I would not merely rely on such things -- I'm not an originalist -- and think it clear that part of the point is that changing understandings of what "liberty" entailed and so forth factors in. Still, since the Constitution does not expressly say the federal government should treat people equally the same way the Fourteenth Amendment does, where do originalists like Scalia and Thomas get the idea that various affirmative action programs set in place by Congress are unconstitutional?  The USSC ruling cited that evenly applies the principles (changing past understanding, which gave more, not unlimited, discretion to the federal government) did not rest on originalism. But, Scalia and Thomas concurred, citing "the Constitution's focus upon the individual" and "the principle of inherent equality that underlies and infuses our Constitution."  

When the question is abortion or euthanasia, Scalia -- contra to the majority -- argues strongly that "the Constitution says nothing about the matter," which rulings like Griswold and Casey just as strongly shows is wrong.  Dworkin criticizes such a limited view of the Constitution, but misses the larger point.  If originalism is going to rest on such broad principles, which hey, I'm willing to take seriously (up to a point), why again is abortion not covered by it?  The fact that the Constitution specifically does things like stop titles of nobility or the somewhat obscure Art. I, sec. 10 (a free lollypop to those who know what's in there ... when I get some)  provisions is one thing.  Saying such things are "an acknowledgment" to some larger principle is quite another.  See also, how the "spirit" or something, of the Constitution stops Congress from requiring state officials to carry out enumerated powers or even (I'm off the bus here)  blocks suits against states to protect such powers (e.g., a trademark dispute with a state university, not with someone from another state as the express words of the 11A covers).

Of course, back to the PPACA, we have the selective principle that Congress cannot require people to do things pursuant to its enumerated powers. I can understand why Justice Kennedy supports such open-ended spirits (Dworkin in the book noted at the time how much Kennedy was different in this respect than Bork, citing as an example AK's respect of gay rights, and boy did it come to pass), but not my man Scalia with his new book on the importance of "text" and all!  Apparently, what the Constitution "says" is akin to the person who recently told me "Democrats" reject the RKBA, even when their platform supports the 2A because it says we should enforce current laws, strengthen laws regarding gun shows and re-authorize assault weapon bans (a trivial matter, to be honest, given the narrow reach, so really, it's more gimmick if perhaps of some small value). The Republican platform supports Heller (which allows regulations), only opposes "frivolous" lawsuits and promotes safe use of guns, but the Democratic platform is a sort of code -- the use of the term "reasonable regulation," contra support of millions of Democratic gun owners and the fact Obama only signed legislation expanding gun rights shows they really are "saying" the opposite.***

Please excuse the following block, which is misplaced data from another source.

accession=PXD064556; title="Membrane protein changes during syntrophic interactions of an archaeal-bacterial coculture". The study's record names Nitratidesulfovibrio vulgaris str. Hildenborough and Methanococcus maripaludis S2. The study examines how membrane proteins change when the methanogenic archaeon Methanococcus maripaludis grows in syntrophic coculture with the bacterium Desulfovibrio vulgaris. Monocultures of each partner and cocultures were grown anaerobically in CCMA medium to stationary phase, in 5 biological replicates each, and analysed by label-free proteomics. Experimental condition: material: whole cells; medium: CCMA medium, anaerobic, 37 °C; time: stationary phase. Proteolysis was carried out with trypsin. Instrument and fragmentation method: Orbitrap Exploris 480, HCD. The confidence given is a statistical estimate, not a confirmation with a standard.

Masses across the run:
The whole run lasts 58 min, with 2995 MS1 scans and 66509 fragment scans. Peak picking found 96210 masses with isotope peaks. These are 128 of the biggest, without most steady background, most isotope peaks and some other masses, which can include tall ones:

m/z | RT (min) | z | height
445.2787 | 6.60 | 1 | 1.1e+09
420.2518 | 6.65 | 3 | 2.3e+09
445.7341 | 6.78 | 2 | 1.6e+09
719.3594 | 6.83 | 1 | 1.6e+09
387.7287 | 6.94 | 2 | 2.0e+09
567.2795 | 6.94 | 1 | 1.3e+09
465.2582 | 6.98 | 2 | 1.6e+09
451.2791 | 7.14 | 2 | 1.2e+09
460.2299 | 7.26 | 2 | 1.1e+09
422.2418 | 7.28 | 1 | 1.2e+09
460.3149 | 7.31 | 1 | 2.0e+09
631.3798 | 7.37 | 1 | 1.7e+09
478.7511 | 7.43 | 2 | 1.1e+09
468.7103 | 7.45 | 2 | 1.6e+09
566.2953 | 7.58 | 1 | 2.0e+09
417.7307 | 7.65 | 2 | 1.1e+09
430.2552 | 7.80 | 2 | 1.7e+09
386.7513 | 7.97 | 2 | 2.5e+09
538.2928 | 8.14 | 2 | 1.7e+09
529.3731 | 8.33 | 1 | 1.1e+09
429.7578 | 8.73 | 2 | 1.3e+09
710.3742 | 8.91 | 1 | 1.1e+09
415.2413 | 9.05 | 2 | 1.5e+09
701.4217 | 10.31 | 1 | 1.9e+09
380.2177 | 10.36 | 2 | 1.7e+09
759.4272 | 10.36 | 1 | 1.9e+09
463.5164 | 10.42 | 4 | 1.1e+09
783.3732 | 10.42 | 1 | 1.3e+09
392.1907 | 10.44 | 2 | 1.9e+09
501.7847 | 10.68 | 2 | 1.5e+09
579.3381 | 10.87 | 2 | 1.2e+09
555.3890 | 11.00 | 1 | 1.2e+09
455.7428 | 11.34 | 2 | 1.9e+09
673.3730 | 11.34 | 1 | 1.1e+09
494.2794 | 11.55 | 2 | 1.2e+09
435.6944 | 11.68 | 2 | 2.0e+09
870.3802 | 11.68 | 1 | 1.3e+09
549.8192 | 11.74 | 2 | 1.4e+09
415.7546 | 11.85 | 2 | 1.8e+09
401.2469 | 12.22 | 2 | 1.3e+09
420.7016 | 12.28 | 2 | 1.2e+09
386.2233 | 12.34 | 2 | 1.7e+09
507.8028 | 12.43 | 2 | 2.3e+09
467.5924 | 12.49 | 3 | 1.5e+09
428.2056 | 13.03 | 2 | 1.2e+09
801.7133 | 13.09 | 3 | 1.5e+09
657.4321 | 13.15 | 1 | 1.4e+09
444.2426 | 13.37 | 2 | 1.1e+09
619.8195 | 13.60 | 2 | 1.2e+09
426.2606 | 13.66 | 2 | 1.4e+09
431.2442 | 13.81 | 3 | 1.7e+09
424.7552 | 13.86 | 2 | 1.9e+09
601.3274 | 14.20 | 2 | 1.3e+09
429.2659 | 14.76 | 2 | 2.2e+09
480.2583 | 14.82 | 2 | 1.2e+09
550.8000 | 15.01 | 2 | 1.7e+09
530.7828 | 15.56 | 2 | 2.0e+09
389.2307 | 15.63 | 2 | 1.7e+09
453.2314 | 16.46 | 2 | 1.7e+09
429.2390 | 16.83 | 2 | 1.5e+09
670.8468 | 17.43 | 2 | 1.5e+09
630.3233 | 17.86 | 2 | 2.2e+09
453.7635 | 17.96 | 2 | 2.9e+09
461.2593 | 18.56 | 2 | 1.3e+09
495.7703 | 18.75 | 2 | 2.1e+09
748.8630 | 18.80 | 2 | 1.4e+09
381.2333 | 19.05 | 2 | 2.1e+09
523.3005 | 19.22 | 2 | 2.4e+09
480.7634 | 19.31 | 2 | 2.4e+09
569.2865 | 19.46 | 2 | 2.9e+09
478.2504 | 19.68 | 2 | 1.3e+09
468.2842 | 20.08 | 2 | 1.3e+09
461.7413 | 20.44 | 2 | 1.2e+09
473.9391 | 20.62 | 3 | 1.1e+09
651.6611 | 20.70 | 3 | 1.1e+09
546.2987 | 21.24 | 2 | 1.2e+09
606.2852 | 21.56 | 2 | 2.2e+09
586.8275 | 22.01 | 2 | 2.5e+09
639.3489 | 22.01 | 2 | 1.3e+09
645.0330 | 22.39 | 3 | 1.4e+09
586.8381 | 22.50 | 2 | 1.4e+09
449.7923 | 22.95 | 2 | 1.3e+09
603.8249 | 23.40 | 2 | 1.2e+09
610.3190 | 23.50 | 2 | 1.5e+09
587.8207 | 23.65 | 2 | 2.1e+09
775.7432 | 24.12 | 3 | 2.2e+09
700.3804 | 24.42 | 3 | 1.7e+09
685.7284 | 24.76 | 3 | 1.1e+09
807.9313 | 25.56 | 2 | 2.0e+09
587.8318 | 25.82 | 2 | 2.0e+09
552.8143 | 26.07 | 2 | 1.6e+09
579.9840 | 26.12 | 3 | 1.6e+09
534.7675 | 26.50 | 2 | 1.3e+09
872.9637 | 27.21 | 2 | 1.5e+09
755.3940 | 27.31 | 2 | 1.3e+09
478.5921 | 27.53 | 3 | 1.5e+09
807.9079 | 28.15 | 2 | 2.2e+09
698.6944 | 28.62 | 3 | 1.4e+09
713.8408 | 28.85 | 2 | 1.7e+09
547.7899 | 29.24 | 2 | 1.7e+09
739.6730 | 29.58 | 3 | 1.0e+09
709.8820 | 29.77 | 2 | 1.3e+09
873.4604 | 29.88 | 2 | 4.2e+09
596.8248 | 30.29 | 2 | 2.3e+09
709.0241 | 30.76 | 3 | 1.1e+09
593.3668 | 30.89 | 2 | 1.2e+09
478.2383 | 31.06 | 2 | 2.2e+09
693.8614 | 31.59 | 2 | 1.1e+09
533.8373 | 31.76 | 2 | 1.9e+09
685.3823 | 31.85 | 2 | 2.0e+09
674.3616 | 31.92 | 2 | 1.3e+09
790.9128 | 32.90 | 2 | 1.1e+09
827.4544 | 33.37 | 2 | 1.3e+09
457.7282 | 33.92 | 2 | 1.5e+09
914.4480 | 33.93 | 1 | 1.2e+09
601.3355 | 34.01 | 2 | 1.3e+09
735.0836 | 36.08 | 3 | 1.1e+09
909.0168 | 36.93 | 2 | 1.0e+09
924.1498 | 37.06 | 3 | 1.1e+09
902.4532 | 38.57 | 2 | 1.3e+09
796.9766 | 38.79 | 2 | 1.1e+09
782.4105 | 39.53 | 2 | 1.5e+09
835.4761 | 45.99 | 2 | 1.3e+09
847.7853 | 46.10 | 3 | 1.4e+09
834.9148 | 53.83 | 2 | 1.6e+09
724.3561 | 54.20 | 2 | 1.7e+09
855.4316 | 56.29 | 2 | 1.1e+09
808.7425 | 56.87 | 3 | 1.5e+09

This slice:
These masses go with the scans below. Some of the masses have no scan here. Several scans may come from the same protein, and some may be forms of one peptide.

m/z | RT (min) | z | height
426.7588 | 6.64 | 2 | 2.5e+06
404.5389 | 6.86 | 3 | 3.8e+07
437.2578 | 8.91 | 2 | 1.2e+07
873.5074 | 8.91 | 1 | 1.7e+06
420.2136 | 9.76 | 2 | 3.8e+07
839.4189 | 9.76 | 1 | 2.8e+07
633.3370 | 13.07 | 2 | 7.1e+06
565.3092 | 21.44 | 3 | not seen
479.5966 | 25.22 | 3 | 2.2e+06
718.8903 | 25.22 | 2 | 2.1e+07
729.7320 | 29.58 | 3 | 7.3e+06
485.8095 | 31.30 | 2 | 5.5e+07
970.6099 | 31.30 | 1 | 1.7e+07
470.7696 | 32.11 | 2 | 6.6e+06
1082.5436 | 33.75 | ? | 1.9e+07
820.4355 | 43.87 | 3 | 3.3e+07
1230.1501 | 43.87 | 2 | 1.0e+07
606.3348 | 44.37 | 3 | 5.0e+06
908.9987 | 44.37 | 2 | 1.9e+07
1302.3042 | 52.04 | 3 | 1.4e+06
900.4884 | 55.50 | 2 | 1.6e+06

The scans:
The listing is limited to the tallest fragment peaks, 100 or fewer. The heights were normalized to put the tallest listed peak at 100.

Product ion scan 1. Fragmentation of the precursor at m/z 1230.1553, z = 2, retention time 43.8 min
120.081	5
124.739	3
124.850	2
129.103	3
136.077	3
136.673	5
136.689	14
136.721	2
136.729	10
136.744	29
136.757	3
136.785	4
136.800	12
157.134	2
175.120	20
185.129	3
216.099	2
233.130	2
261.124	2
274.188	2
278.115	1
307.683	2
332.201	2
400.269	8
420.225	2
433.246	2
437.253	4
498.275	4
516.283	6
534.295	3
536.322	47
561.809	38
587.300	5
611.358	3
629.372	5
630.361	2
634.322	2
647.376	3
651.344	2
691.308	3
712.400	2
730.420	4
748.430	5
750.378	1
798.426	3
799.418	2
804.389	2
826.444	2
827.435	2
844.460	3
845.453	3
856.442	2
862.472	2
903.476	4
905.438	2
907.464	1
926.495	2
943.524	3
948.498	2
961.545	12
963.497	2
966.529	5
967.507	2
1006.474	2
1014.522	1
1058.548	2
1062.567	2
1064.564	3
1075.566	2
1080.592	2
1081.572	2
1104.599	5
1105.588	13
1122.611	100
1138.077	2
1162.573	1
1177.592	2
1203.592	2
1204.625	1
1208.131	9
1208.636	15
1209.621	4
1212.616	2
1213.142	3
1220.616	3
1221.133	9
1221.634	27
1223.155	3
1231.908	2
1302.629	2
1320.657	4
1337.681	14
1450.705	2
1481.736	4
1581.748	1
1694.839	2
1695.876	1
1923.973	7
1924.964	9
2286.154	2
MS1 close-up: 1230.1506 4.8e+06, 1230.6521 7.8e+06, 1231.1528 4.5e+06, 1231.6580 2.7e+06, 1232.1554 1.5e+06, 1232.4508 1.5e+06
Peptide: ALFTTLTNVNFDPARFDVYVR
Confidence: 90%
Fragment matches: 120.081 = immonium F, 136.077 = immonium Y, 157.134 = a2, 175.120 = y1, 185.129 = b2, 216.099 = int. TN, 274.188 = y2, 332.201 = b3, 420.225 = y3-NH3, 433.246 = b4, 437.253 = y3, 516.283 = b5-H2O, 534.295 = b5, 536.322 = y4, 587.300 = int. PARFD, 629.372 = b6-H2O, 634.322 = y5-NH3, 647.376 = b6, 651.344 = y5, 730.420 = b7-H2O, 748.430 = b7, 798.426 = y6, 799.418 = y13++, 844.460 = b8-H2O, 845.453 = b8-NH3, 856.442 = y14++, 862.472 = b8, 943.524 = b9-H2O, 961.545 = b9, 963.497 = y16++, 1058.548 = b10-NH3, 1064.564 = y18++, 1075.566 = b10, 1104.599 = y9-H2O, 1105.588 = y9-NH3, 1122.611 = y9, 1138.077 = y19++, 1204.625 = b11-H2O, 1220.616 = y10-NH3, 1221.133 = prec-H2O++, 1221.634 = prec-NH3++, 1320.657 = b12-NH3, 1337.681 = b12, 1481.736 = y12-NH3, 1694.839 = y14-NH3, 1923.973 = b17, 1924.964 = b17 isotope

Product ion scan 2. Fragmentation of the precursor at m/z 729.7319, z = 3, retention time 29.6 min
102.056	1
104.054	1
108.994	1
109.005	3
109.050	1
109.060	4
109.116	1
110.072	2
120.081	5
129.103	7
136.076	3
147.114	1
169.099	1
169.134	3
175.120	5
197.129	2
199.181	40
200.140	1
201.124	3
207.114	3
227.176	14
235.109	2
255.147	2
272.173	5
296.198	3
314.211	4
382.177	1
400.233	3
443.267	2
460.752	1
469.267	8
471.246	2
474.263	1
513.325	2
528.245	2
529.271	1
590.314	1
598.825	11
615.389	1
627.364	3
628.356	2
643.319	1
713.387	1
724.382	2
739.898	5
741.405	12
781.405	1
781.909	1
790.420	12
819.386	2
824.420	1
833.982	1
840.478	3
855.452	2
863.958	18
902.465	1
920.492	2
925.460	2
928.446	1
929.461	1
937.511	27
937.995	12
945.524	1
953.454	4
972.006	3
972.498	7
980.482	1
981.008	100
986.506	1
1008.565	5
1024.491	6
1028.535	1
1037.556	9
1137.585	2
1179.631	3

Bottom line, a consistent application of the principles behind the originalists (so labeled) who oppose federal based affirmative action would have a broad reach.  It is notable that the actual concurrences cited above are rather thin gruel.  Admittedly, if you go too deep here, you do run into problems, as the brief sort of shows.  It's like a originalist support of Brown v. Bd (McConnell) that historical analysis shows to be faulty.  The case can be interesting to read, but a full fledged and consistent approach is not something consistently shown by our Republican heroes here (Scalia and Thomas) while the people they are more wary about (O'Connor and now Kennedy) were always faint hearted originalists

But, so are many more. 


* The single footnote (not present in the Lexis version, nor is the case to my knowledge) references a case.  A discussion I found suggests how his arguments, ex cathredra they might have been, are open to argument:
Chief Justice Marshall referenced a Connecticut case, Montague v. Richardson, to explain his interpretation of the Tenth Amendment as being similar to a judge's construction of a particular state statute: "A pension is a bounty for past services rendered to the public. It is mainly designed to assist the pensioner in providing for his daily wants. Statutes protecting his interest in it, until so used, are of a remedial nature and entitled to a liberal construction."
The case might say more, but "a liberal construction" is pretty vague.

**  I covered this ground in the past, but simply put, see, e.g., the works of Alexander Tsesis.

 *** But an example, but see the thread in the Volokh Conspiracy post on how Democrats are going backward on "civil liberties," which actually is about national security issues (as the biased author there rephrased in comments), and "abandoning" here means "not forward enough" in certain areas.  I think I covered this already, though.